Tuesday, April 19, 2011

Final Review: Chapter 6

Section 6.1 (Theism)

Cosmological Argument by St. Aquinas: The universe must have a “first cause,” which must spring from an eternal Being. That eternal Being is God. Counterargument: The Big Bang. There is no need for a first cause because cause and effect begin with the Bang.

Analogical Design Argument: A watch is to a watchmaker as the universe is to God. Counterarguments: 1- John Stuart Mill-s counterargument: If God needs the universe to accomplish HIS goals, then HE is not omnipotent. 2- The universe "as organism" rather than a machine.

Best Explanation Argument: The best explanation for the existence of such complex universe is that it was created by a supernatural Being. Counterargument: Theory of Evolution and natural selection

Intelligent Design: Evolution is false because there are structures that are so complex that they cannot have evolved through natural selection. Michael Behe’s idea of "irreducible complexity" claims just that. Irreducible complexity refers to a system composed of well-matched parts, interacting to bring forth a basic function (ex. a mouse trap). Counterargument: Most biologists believe that there are instances of systems that contradict Behe’s argument, ex. air bladders (or primitive lungs) made it possible for some fish to acquire new sources of food, but they were not necessary to the survival of the fish. Then as fish acquired legs and arms, lungs became essential.

Argument from Miracles: The universe must have been performed by a miracle worker. Counterargument: Why should God bend its own rules?

Argument from Religious Experience: A subjective experience that’s so powerful and unique that the only possible explanation is that it was produced by a supernatural being.
Counterargument: 1- Hallucinogenics have been used by ancient civilizations as worship experiences to tap into altered states. 2- This kind of experience is internal and vague and not enough to warranty an external source.

St. Anselm’s Ontological Argument: If one can conceive of a God (the greatest possible Being), then that God must exist in reality (a Being that exists in reality is greater than a being that exists only in our minds). Counterargument: Not everything that is conceivable is possible. Example: “Superman.”

Pascal’s Wager: We’re better believing in God rather than not, just in case he exists.

Section 6.2 (Theodicies)

Knowledge Defense: Knowledge of evil is important (even to understand goodness) and it cannot exist unless there’s evil in the world. Counterargument: Suppose this is true, then how can one explain the excess of evil? Unnecessary evil is not justified by the knowledge defense. Evil must be necessary for something other than our education.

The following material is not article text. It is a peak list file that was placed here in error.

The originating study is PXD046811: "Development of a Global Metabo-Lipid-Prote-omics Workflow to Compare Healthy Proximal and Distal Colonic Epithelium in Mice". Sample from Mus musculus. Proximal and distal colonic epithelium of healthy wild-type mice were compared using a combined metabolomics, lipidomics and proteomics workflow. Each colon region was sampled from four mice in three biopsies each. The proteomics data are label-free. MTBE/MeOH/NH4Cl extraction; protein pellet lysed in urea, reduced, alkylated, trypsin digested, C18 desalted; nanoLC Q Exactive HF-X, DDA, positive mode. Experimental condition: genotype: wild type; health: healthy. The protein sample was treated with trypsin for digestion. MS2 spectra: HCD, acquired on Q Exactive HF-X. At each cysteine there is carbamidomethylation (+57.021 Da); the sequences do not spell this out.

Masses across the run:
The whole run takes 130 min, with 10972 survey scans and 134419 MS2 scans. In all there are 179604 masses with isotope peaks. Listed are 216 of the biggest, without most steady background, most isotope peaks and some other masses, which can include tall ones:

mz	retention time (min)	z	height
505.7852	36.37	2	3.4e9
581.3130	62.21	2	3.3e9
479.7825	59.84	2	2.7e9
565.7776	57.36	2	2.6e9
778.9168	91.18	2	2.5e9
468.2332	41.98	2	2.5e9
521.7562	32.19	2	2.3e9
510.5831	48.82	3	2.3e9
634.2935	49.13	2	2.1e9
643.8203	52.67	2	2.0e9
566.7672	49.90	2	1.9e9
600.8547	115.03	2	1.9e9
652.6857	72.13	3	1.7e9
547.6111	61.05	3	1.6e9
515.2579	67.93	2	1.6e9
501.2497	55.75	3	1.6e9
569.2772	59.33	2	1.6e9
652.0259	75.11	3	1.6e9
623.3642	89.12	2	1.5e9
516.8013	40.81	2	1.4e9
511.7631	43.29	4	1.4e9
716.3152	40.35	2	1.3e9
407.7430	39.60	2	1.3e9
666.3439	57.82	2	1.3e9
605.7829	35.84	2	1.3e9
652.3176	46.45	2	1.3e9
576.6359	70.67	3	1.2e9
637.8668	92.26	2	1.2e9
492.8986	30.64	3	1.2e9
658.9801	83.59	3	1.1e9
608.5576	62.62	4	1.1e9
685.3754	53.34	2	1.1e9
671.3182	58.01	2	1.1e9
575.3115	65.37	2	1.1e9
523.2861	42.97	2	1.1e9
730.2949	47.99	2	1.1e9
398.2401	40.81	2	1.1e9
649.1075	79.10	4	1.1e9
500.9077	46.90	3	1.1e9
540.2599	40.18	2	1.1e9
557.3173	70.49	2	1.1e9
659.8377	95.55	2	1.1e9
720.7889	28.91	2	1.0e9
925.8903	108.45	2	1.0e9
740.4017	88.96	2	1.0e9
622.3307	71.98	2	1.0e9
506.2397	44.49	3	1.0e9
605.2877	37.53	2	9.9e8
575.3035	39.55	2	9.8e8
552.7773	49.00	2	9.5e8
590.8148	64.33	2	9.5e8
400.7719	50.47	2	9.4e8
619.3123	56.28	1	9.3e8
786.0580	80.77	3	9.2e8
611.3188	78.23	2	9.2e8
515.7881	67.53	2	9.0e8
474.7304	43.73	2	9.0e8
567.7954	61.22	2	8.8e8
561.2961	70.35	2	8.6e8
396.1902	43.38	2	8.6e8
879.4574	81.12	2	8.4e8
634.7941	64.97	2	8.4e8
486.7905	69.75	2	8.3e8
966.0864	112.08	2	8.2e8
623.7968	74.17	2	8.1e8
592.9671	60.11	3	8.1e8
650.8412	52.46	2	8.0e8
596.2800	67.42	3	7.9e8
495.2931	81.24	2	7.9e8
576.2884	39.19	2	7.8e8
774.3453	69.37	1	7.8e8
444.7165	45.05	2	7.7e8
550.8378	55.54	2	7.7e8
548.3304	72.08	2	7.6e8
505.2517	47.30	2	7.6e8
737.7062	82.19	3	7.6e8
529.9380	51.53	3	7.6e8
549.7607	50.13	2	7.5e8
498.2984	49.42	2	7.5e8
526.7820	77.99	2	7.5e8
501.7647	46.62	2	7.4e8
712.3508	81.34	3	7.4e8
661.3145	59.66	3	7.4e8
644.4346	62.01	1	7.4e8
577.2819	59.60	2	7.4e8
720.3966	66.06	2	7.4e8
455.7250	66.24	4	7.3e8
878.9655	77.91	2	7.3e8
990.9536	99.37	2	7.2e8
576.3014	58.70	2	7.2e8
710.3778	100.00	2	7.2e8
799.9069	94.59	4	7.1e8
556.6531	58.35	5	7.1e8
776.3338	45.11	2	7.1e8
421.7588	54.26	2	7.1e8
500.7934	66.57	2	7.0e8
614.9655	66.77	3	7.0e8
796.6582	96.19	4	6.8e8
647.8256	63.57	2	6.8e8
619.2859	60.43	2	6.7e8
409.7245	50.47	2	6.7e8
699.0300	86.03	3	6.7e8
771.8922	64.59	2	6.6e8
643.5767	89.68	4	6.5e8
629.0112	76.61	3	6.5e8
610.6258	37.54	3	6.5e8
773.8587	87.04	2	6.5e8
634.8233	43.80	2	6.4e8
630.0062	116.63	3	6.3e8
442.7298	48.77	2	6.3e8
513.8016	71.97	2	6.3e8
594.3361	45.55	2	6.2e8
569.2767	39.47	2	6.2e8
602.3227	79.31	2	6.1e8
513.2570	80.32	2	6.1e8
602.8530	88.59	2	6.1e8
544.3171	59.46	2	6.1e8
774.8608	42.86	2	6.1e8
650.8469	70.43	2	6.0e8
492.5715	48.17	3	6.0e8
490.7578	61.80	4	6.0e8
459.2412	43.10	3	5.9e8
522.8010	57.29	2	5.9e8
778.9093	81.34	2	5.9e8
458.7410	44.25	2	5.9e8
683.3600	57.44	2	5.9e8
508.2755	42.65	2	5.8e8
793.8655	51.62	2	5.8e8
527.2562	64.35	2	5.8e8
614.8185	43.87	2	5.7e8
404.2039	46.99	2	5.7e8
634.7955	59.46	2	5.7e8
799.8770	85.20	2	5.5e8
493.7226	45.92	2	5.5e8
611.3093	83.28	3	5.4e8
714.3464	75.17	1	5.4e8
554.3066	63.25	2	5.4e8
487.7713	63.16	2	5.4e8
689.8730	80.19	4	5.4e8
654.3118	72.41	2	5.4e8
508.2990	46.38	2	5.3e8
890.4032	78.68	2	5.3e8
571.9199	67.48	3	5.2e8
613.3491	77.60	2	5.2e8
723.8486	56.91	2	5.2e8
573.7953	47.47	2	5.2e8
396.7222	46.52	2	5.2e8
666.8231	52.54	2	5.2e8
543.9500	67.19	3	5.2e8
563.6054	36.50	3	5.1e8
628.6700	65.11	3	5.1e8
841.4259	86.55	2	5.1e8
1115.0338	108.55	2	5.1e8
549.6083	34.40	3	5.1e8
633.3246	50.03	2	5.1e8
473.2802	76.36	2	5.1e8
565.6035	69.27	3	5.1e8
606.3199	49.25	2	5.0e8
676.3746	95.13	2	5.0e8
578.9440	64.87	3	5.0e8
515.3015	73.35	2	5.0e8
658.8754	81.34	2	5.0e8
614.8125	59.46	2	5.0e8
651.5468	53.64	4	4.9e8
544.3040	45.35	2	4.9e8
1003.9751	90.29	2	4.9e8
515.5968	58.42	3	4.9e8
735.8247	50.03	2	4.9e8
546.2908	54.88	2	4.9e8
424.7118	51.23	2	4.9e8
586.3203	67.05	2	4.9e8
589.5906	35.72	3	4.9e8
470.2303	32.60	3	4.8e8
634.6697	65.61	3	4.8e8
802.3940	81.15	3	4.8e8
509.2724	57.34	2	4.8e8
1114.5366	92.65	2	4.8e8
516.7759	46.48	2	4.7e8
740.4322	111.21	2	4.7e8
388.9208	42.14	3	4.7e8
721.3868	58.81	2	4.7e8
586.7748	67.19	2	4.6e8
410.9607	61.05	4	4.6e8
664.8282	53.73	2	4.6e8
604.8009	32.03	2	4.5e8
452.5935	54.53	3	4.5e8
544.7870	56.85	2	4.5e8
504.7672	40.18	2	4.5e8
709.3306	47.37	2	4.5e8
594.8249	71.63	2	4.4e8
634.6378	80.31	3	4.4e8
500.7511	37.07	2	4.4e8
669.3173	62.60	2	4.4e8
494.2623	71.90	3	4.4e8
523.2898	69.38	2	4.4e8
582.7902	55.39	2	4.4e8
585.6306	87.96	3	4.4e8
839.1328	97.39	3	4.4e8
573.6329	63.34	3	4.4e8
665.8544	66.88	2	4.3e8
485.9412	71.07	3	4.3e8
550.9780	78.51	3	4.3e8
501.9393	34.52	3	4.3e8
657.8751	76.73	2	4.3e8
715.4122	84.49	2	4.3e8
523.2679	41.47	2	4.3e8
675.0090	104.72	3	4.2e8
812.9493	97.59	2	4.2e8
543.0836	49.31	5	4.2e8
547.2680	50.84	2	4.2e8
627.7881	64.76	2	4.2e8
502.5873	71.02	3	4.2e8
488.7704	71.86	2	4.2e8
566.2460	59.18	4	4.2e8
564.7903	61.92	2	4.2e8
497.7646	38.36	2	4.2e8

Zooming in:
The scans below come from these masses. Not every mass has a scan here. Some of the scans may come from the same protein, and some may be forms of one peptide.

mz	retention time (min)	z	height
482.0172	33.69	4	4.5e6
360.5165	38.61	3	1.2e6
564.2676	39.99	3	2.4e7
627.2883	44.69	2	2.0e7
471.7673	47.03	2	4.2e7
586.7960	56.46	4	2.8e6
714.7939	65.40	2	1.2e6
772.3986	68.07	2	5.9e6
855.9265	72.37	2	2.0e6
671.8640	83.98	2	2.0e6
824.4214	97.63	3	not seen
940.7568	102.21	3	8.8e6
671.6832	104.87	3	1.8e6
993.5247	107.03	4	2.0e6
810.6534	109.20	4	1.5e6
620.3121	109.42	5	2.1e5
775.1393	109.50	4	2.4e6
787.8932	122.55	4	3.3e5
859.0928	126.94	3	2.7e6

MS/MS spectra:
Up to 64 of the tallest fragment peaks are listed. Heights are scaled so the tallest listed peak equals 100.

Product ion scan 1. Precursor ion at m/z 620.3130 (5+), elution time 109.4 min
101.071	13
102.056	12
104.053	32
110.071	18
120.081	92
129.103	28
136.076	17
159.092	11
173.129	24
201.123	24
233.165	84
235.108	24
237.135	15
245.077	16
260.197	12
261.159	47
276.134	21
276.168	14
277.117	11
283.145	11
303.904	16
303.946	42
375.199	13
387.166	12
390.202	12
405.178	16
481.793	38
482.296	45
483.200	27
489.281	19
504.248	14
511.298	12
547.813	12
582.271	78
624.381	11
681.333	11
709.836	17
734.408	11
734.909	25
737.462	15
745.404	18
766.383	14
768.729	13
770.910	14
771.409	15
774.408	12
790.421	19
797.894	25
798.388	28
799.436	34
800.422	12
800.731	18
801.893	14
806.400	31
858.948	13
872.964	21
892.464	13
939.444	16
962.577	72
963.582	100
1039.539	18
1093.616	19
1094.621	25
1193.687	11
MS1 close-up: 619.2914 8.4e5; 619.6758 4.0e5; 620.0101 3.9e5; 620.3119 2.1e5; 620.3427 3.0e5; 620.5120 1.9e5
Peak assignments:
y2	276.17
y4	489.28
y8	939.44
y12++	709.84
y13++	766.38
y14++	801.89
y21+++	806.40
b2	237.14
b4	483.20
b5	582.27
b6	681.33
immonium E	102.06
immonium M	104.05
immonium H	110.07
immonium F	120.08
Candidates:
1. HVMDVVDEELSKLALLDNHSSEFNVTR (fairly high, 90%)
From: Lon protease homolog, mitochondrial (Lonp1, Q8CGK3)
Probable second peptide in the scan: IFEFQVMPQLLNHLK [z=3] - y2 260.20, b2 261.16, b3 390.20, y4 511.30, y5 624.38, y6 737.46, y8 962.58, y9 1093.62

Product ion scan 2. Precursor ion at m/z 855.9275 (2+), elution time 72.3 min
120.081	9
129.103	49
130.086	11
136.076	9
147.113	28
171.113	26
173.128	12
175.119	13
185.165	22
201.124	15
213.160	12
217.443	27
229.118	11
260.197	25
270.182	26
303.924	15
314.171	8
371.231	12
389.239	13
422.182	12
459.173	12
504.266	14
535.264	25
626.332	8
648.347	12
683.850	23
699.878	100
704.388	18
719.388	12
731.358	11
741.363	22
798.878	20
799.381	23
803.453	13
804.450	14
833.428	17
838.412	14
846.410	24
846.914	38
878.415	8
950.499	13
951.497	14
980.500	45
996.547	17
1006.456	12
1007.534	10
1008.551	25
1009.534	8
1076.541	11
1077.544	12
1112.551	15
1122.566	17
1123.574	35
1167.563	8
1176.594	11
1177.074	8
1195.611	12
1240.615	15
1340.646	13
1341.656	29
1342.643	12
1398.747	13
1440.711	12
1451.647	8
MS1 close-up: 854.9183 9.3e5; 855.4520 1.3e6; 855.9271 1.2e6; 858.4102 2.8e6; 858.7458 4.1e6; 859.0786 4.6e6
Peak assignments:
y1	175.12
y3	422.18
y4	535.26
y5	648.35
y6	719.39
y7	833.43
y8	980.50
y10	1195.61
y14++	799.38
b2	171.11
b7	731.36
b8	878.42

Free will defense: Evil is necessary for free will. We choose and sometimes we choose evil over good. Counterargument: 1- There’s still much more evil in the world that is necessary. Why is evil chosen so often? The theist needs to answer this question. 2- Heaven offers another example. Angels are free and yet they don’t choose evil. Why not?

Ideal Humanity Defense: Evil improves the human race. Counterargument: This is an argument of the living, not the dead.Character (or soul) building defense: Evil is not wrong for our own sake. Counterargument: If this is true, then fighting evil becomes wrong (you shouldn’t alleviate a person’s suffering because it’s good for her character).Section 6.2 (Theodicies)

Section 6.3 (Fideism)

Kierkegaard agrees with Tertullian's motto "I believe because it is absurd." According to Kierkegaard, God needs not be proved because -at best- HE would become probable. The best solution is to believe by faith. The more absurd the predicament, the more intense the faith. What’s important with faith is not "what" one believes but "how" one believes. Kierkegaard defines faith as a "subjective truth." Counterargument: 1- What if one is wrong? 2- How about the result of blind faith in fundamentalism or fanaticism?

Evidentialism: It holds that not only we need evidence to support our beliefs, but that we have a responsibility to have adequate evidence to avoid unnecessary wrongs to innocent people (Torquemada and the Inquisition is a good example: He had faith in what he was doing, yet, he didn’t have evidence).

Existentialism: In a world without a God, humans are free and responsible for what they do. We constantly create ourselves in the act of making choices. Life is absurd: There is no single explanation for the way things are. A growing number of theologians, Paul Tillich amongst them  talk about a God that is not personal, but the grounds of the personal. In other words, God is not a being but the grounds of being i.e., the power that exists in all of us to lead meaningful, fulfilling, religious lives. In fact being a good person and leading a good life does not require a belief in God. That means that the fruits of religion are not limited to only the faithful.